My Writing Ritual:

So I have a problem. Well, I have problems. I approach the “real world” in a few months. However, ignoring that fact, there is one problem that we can address, and potentially find a solution for on this blog, is my inability to establish a writing ritual. In the past few years, my writing experience has been entirely focused on succeeding in my academic and professional pursuits. I tackle long essays, dead-end blogs, tedious discussion posts, and overly braggy cover letters.

To create these various forms of writing, I would need to be in what I considered the “writing mood.” This state is my writing nirvana, a whole separate world for myself and the page in front of me. While this mood is obviously good for productivity and creativity, I rarely get a chance to experience it. The “writing mood” tends to bless me when I have completely procrastinated and need to get something done. My problem is that I do not want to wait until every deadline to enjoy the efficiency of this writing state. I want to find a ritual that helps me get there every time.

I have pinpointed a few key steps that help get me in this motivated mood. I enjoy being in my apartment in dimmer lighting. That helps narrow my focus on the glowing screen. Additionally, I enjoy the pressure of a deadline and the narrowing time on the clock on the corner of my laptop. Hopefully, through trial and error, I will recognize the steps to my writing ritual and get in my productive “writing mood” each time. I will keep you updated with my progress and success throughout the semester as the need for this mood increases with my two writing classes 🙂

Julia

4 thoughts to “My Writing Ritual:”

  1. Hey Julia! The pressure of a deadline definitely always puts me in a “writing mood” too. It feels good to achieve little, attainable goals–or really big, important ones. I wonder if maybe your writing ritual has something to do with setting up little tasks for yourself that would act in service of the big ones? That way, you can make your own timeline and have the pressure of your own deadlines to work against.

  2. Hey Julie, I also experience being in a “writing mood” and call that time a “Good Writing Day.” Like you, when I’m in this state I can just write to my heart’s content and I find a groove with my thoughts. However, it’s not procrastination that motivates me, but staying on top of work. Procrastination gives me too much anxiety! I also think that a ritual can help me to reach a “Good Writing Day” anytime that I want to write. I’m just curious as to how you would be able to mimic the pressure of a deadline? Maybe you could write before you have an extra-curricular? Would that give you the same pressure to be able to finish before you have to attend that event? If you have a break during the school day, maybe use that time to write before your next class? Hope that is helpful!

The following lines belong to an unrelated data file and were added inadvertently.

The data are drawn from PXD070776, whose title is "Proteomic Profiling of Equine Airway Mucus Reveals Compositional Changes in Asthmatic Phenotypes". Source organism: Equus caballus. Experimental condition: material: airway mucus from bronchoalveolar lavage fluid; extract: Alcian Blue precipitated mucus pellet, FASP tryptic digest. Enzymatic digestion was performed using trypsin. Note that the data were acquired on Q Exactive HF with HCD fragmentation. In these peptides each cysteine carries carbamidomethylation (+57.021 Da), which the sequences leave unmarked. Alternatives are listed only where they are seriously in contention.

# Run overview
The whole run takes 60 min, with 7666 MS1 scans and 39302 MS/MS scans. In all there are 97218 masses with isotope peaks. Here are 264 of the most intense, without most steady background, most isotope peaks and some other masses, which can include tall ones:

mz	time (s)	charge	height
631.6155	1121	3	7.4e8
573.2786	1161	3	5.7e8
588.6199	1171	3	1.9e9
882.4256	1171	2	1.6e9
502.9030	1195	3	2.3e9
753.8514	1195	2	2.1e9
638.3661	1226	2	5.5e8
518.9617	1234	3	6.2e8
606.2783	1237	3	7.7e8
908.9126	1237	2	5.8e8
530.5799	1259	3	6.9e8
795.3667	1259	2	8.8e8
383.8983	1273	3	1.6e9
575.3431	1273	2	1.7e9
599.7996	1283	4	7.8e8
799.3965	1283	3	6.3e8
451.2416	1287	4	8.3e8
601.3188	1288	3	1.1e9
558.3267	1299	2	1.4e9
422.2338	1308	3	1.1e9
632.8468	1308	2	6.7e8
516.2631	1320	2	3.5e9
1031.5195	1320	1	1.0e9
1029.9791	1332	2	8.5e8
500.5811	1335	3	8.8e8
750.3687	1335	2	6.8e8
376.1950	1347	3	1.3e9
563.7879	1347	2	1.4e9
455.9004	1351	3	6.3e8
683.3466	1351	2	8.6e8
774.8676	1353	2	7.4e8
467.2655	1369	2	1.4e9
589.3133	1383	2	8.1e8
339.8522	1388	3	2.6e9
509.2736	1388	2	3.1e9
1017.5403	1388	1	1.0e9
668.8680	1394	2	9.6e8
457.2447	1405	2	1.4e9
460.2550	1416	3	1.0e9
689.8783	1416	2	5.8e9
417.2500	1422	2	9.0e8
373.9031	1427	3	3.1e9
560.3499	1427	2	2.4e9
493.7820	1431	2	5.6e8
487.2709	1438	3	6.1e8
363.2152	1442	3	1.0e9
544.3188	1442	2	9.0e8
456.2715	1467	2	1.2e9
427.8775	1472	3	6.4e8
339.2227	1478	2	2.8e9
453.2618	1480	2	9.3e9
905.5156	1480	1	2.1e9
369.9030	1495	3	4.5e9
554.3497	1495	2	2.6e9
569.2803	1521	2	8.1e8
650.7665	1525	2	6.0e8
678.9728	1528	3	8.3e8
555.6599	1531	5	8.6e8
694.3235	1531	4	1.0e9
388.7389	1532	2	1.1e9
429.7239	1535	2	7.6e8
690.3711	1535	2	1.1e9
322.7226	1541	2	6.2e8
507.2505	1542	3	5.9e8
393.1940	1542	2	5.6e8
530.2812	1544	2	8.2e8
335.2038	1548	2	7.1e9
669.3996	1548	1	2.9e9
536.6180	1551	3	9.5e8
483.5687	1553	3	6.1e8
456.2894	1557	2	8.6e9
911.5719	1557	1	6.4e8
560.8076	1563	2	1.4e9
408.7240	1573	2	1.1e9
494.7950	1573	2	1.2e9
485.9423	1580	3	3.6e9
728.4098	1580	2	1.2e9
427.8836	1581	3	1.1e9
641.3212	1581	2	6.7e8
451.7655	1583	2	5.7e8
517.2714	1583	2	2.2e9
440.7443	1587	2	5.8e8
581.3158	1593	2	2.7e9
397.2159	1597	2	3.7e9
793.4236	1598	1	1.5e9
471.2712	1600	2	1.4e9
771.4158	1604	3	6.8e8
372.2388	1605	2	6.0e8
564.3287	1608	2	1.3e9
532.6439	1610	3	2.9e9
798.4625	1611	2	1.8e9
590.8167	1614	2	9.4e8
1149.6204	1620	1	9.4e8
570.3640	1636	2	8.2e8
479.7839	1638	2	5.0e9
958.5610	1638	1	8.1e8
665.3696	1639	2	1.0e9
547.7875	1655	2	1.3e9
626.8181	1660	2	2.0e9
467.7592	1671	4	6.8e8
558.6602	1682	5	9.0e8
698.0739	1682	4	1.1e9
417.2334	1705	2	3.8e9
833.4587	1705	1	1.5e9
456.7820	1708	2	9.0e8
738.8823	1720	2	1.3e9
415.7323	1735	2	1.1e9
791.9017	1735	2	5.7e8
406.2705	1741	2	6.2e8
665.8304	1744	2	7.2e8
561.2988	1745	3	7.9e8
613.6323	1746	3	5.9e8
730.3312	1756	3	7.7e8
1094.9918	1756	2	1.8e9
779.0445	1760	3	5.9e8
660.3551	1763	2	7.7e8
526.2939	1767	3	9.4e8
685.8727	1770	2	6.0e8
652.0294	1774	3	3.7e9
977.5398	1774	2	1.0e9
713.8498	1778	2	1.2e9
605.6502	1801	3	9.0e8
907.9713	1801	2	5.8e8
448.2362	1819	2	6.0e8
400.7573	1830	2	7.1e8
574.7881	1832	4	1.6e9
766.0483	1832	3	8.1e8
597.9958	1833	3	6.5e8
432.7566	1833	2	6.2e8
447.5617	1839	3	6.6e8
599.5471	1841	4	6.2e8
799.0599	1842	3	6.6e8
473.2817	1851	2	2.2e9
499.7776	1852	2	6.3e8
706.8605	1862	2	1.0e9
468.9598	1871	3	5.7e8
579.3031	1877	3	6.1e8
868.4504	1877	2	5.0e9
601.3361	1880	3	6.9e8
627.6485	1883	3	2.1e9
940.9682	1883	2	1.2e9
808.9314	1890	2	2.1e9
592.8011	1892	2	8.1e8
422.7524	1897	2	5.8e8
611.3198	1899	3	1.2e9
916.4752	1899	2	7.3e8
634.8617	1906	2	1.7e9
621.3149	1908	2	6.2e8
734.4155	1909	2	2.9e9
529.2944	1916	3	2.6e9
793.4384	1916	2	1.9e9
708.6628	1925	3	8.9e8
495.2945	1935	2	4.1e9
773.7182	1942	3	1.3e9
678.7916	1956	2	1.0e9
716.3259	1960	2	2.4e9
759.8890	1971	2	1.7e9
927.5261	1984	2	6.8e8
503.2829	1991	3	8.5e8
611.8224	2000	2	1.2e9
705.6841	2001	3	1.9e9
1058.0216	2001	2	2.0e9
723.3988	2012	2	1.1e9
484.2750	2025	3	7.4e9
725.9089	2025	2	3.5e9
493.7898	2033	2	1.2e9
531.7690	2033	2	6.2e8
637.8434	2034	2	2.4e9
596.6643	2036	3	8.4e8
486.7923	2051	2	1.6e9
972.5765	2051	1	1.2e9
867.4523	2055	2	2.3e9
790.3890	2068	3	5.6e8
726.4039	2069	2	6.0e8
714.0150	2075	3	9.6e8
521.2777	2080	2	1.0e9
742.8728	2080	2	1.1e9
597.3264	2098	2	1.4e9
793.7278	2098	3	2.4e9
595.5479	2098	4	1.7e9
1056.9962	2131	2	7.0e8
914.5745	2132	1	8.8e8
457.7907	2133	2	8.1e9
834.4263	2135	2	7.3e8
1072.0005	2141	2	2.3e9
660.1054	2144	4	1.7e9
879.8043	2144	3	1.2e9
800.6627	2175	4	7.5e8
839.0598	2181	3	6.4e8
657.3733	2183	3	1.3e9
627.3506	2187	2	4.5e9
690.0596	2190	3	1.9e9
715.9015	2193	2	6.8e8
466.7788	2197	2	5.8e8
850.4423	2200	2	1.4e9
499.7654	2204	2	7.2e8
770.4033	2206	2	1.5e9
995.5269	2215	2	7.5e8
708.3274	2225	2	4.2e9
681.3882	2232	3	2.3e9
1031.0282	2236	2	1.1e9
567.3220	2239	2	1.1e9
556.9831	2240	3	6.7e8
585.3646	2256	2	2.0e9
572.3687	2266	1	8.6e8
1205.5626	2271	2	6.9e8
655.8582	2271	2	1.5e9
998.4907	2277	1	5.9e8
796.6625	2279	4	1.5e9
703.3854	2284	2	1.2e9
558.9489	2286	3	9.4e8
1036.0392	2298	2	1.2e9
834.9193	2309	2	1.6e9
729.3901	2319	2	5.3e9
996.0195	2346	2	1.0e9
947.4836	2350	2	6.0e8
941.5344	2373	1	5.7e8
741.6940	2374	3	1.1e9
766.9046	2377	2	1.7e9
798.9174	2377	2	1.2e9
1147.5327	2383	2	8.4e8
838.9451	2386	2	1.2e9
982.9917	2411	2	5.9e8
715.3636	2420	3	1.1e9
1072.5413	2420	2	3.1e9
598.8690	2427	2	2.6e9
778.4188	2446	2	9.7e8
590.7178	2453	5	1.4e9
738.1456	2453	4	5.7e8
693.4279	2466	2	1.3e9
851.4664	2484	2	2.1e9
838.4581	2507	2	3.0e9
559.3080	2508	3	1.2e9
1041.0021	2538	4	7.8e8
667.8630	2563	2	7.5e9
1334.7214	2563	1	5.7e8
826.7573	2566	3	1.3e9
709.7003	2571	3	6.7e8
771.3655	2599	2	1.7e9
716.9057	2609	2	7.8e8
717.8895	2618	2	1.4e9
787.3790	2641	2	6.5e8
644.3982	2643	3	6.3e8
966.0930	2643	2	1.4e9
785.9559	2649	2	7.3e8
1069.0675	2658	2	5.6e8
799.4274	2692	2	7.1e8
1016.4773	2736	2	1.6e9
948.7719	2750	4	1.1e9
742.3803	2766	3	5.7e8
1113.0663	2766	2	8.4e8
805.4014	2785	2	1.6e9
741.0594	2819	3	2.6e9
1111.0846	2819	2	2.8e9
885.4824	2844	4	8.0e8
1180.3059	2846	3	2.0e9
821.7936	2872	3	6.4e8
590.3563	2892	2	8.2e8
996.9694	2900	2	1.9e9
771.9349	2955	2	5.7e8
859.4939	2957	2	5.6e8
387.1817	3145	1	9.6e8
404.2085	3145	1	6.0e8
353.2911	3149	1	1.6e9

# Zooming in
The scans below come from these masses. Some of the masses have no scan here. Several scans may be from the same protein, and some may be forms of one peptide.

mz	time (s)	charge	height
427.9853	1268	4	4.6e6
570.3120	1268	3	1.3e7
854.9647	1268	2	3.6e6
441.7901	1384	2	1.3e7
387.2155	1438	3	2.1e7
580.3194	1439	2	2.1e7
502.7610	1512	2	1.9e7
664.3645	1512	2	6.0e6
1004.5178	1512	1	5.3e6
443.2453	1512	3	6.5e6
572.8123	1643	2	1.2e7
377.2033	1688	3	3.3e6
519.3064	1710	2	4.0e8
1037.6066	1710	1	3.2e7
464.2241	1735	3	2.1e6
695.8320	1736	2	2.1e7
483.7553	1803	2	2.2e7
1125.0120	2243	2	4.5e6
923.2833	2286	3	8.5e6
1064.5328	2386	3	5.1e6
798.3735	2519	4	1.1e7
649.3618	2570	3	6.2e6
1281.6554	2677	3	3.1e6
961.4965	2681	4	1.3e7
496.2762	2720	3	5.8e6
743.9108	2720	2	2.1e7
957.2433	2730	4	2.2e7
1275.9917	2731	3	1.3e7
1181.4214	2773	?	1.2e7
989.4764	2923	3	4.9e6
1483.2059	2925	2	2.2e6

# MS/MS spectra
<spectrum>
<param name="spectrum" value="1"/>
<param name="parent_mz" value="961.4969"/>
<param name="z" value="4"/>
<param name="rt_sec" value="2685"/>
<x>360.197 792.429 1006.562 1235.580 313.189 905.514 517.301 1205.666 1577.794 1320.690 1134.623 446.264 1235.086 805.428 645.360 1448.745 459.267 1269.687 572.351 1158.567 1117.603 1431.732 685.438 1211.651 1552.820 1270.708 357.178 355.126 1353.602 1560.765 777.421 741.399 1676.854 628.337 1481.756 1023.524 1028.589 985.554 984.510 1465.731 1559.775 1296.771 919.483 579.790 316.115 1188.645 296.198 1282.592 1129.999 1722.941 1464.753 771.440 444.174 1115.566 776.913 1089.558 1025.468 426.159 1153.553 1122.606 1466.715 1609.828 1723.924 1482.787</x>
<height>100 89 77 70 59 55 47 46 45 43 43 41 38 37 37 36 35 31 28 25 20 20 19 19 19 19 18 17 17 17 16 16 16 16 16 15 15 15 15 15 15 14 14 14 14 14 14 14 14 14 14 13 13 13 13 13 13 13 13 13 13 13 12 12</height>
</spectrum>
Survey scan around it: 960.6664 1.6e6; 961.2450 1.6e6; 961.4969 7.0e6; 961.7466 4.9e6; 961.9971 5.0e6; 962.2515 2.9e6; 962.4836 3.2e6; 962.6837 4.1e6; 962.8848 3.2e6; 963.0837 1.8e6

3. Hey Julia,
    I also often find myself waiting on the writing muse to descend and bless me with excellent writing. I think we’ve read the Shitty First Drafts thing in almost every writing class here and it’s great in theory (Just WRite! Don’t worry about the quality, just do it!) but lets be real, it’s hard to let go of that need to be in the perfect state to write something perfectly. Maybe establishing a ritual will help with that!

  4. Julia, I completely understand your problem and the fact that you struggle until the very end to find that “aha” idea to complete your assignments. I think that this is natural and that writers’ block – perhaps contributed by the lack of motivation is something that all of us face quite naturally. When I too was asked about my writing ritual, it took me sometime to actually realize if I do or do not have a ritual. Even today, I am not too sure if I have one, or did I just make something up to act as my ritual? I am interested by having “writing moods” because I have never approached my writing styles that way, but I am curious to know how do you know what is or what isn’t your writing mood? Looking forward to sharing some thoughts!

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